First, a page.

In addition to his filmmaking and activism, Yılmaz Güney was also a prolific writer, publishing several novels during his lifetime including "The Ugly King," which drew on his experiences growing up in poverty. The novel was later adapted into a film which Güney directed and starred in. Güney was also a talented musician, playing the bağlama, a traditional Turkish stringed instrument, and incorporating music into his films. His contributions to Turkish cinema were recognized in 2014 with the establishment of the Yılmaz Güney Award, which honors filmmakers who promote social justice and human rights through their work. Güney's life and work continue to inspire filmmakers and activists around the world.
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Sait Faik Abasıyanık (November 1, 1906 Adapazarı-May 11, 1954 Istanbul) also known as Sait Faik or Sait Faik Abasiyanik was a Turkish writer, novelist and poet.
He is considered as one of the most prominent figures in the Turkish literature of the 20th century. Sait Faik was born in Adapazarı and spent most of his life in Istanbul where he worked as a civil servant. His literary works create an intense and vivid picture of Turkish life in the mid-20th century, reflecting a deep understanding of the country's traditions, customs and social issues. His writing style is notable for its simplicity, sincerity and melancholy tone. Sait Faik's most famous works include his short story collections, "Semaver" (The Samovar), "Lüzumsuz Adam" (The Useless Man), and "Havada Bulut" (The Cloud in the Sky). He won numerous literary awards during his career and was commemorated with the Sait Faik Abasıyanık Short Story Award, which is given annually in Turkey to honor his contributions to the field of literature.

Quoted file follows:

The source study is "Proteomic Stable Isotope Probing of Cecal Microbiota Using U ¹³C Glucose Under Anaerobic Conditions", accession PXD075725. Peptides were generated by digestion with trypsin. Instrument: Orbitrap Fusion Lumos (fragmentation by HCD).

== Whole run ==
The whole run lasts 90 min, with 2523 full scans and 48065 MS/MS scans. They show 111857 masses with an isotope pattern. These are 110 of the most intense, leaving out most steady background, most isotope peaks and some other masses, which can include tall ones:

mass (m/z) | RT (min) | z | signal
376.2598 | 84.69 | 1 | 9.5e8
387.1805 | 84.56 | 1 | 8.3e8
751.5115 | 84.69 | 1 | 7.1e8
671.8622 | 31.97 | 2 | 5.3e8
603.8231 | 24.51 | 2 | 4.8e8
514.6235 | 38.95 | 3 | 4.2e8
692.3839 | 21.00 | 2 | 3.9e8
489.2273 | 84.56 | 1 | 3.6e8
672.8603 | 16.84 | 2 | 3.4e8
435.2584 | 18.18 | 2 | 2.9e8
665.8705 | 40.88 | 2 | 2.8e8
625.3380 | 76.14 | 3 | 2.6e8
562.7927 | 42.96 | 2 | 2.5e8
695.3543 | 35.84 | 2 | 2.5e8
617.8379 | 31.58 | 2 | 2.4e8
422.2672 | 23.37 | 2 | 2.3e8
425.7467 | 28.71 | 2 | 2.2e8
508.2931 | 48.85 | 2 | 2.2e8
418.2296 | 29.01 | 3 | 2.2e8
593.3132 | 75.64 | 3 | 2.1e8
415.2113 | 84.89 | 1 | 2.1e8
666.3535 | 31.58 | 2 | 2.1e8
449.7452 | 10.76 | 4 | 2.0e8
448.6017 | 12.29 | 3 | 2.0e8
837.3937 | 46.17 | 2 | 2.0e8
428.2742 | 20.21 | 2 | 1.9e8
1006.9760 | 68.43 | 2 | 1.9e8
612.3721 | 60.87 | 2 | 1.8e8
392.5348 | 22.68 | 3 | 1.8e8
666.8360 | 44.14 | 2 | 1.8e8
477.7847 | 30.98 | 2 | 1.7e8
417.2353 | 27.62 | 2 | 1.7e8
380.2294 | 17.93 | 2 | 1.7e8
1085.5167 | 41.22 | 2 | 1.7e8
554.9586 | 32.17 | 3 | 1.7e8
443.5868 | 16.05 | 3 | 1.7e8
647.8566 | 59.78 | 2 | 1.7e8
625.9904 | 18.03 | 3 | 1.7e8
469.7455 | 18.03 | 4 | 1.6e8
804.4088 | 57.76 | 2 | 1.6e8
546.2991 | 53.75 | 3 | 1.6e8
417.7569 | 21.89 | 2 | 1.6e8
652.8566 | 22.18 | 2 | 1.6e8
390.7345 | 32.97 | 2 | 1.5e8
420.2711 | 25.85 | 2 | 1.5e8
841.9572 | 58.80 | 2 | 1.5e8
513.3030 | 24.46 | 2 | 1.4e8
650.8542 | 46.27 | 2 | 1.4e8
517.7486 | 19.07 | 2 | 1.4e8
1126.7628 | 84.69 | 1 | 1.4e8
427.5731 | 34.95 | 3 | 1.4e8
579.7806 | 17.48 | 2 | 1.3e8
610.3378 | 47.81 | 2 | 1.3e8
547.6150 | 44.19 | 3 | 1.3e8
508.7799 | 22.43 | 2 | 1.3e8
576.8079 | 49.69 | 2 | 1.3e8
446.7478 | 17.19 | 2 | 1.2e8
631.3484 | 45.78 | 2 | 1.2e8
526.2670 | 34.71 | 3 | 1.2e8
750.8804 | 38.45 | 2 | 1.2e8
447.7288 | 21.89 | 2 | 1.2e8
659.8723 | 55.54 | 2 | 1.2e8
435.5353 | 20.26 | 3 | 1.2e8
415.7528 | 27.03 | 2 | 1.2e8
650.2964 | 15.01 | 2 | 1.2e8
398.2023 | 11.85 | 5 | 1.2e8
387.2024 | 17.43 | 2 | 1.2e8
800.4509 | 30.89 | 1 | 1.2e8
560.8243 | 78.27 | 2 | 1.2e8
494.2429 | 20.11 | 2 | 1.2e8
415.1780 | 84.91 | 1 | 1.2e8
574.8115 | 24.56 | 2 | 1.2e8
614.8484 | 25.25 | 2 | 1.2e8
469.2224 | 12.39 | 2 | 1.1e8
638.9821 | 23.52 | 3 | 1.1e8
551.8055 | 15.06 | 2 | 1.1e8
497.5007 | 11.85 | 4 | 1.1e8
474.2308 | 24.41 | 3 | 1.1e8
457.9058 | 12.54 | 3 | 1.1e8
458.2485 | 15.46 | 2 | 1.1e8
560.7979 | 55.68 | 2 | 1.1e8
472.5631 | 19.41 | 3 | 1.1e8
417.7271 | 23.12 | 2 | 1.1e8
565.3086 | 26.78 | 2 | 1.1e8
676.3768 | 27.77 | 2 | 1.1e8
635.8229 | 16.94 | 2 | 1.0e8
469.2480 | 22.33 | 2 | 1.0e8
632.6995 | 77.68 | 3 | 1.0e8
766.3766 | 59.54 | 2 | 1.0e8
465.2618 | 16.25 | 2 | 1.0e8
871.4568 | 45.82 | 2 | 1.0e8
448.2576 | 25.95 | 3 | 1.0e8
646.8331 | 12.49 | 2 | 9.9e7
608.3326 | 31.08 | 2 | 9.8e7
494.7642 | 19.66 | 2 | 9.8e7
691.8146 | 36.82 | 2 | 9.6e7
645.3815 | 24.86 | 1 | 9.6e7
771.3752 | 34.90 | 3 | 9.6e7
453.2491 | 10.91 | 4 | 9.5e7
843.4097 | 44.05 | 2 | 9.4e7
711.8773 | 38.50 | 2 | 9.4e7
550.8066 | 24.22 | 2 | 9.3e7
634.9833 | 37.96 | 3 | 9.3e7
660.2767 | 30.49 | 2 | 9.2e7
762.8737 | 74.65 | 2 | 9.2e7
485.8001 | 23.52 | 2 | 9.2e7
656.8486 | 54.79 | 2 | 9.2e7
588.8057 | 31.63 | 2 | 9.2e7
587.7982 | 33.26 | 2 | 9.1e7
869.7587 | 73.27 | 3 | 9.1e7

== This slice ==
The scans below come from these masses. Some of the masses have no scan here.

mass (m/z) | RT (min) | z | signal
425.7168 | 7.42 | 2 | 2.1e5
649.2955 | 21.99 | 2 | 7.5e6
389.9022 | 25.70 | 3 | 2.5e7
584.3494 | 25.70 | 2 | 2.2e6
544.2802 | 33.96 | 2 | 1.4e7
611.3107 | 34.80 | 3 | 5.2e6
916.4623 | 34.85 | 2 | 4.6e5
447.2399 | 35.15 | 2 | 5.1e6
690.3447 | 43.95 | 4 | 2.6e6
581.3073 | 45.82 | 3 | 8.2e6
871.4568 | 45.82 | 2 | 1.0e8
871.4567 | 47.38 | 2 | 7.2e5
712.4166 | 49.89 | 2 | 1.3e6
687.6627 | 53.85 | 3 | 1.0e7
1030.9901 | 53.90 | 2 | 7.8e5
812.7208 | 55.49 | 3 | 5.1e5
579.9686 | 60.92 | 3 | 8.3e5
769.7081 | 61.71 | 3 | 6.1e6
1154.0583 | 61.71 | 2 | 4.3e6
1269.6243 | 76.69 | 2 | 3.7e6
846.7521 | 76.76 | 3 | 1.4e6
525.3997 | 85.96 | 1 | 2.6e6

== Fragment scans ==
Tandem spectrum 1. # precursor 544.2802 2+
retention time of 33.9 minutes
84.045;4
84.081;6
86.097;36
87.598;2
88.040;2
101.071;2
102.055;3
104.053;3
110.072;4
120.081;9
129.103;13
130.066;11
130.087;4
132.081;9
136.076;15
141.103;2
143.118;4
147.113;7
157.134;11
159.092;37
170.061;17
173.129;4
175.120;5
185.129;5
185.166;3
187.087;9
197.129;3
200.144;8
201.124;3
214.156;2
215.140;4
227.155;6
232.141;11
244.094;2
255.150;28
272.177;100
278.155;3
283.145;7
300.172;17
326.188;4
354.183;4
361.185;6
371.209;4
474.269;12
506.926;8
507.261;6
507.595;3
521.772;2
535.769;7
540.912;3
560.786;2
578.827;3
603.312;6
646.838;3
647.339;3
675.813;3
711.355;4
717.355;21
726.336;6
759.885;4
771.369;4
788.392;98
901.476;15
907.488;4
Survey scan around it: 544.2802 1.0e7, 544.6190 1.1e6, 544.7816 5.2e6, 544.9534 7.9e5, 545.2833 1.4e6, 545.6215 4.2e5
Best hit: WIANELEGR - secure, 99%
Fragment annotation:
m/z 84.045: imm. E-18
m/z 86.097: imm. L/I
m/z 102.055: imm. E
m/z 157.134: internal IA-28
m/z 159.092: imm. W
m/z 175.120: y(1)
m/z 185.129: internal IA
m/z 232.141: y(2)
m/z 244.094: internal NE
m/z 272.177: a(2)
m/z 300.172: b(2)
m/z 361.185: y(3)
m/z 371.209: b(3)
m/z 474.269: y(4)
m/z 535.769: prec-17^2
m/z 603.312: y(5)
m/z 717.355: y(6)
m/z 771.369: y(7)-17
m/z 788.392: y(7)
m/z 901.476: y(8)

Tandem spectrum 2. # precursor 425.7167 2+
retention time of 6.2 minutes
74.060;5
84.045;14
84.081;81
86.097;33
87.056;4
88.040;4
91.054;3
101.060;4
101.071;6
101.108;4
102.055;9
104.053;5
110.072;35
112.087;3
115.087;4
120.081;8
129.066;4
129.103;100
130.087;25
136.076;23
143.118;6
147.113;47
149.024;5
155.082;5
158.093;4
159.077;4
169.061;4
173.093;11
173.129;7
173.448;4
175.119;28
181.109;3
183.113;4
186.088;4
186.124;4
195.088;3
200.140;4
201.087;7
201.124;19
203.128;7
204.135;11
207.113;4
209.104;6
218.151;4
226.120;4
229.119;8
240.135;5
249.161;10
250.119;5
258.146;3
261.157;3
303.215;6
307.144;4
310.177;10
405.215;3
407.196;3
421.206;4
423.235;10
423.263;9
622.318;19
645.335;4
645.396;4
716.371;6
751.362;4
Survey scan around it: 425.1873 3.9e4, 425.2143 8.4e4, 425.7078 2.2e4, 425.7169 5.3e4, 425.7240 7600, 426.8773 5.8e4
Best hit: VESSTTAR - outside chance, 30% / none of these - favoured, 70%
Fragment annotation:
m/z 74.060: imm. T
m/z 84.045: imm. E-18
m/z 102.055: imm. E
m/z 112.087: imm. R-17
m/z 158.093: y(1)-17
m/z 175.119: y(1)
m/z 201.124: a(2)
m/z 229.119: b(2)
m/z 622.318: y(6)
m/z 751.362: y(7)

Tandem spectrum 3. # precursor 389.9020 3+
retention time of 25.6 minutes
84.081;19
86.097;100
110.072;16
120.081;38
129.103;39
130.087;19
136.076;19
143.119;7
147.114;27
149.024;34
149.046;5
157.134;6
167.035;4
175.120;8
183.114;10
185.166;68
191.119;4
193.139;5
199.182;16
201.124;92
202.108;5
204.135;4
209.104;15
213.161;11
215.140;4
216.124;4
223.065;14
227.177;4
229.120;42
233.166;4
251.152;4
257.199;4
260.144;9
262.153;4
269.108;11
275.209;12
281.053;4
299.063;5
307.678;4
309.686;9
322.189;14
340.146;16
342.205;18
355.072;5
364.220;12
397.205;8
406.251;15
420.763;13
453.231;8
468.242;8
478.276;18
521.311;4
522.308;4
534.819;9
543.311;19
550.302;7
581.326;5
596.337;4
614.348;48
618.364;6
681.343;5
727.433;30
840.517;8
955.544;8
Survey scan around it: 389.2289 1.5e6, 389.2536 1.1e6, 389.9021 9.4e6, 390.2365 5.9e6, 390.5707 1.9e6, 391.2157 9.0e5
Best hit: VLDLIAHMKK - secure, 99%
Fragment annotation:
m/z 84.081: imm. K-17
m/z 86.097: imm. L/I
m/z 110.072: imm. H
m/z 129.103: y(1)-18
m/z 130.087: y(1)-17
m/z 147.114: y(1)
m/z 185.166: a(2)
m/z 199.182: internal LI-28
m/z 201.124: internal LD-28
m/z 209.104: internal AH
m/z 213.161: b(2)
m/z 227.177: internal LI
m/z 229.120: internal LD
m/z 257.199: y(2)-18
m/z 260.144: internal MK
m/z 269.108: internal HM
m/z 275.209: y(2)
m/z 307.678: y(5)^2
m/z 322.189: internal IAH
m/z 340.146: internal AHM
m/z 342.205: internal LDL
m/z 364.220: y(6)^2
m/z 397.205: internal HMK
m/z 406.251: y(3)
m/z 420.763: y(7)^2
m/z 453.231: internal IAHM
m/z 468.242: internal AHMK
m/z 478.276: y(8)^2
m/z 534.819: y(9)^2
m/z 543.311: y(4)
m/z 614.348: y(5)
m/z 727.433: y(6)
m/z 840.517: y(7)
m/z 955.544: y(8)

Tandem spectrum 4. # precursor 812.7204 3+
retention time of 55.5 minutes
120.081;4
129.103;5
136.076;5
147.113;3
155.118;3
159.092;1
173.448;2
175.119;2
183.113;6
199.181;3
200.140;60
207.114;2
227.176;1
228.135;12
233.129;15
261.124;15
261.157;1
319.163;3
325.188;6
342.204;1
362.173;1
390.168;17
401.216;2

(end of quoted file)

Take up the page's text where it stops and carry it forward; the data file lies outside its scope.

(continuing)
Sait Faik Abasıyanık was born into a wealthy family and had a privileged childhood. However, the family lost their fortune during the First World War and the subsequent Turkish War of Independence. These experiences deeply affected Sait Faik's worldview and contributed to the social and political themes in his writing. He attended a French high school in Istanbul and later studied law at Istanbul University. After graduating, he worked in various government positions, including the Ministry of Finance and the Ministry of Agriculture. Despite his successful career, Sait Faik struggled with alcoholism and experienced several personal tragedies throughout his life. He died of cirrhosis of the liver at the age of 47, leaving behind a vast body of work that has become an integral part of Turkish literary canon. Sait Faik's influence can be seen in the works of many contemporary Turkish writers, and he is celebrated both in Turkey and abroad.
Sait Faik was known for his love of cats, and he often included them as characters in his stories. He was also a passionate and skilled sailor, and spent much of his free time on the sea. In fact, he wrote his first short story, "Alemdağ'da Var Bir Yılan" (There is a Snake in Alemdağ), during a sailing trip in the Bosphorus. Sait Faik was deeply influenced by European literature, and translated several works by authors such as Chekhov and Gorky into Turkish. He was also involved in leftist political movements during his youth, and his writing reflects his concern for the issues of class struggle and social inequality. Despite his premature death, Sait Faik's legacy remains strong, and he continues to inspire new generations of writers in Turkey and beyond.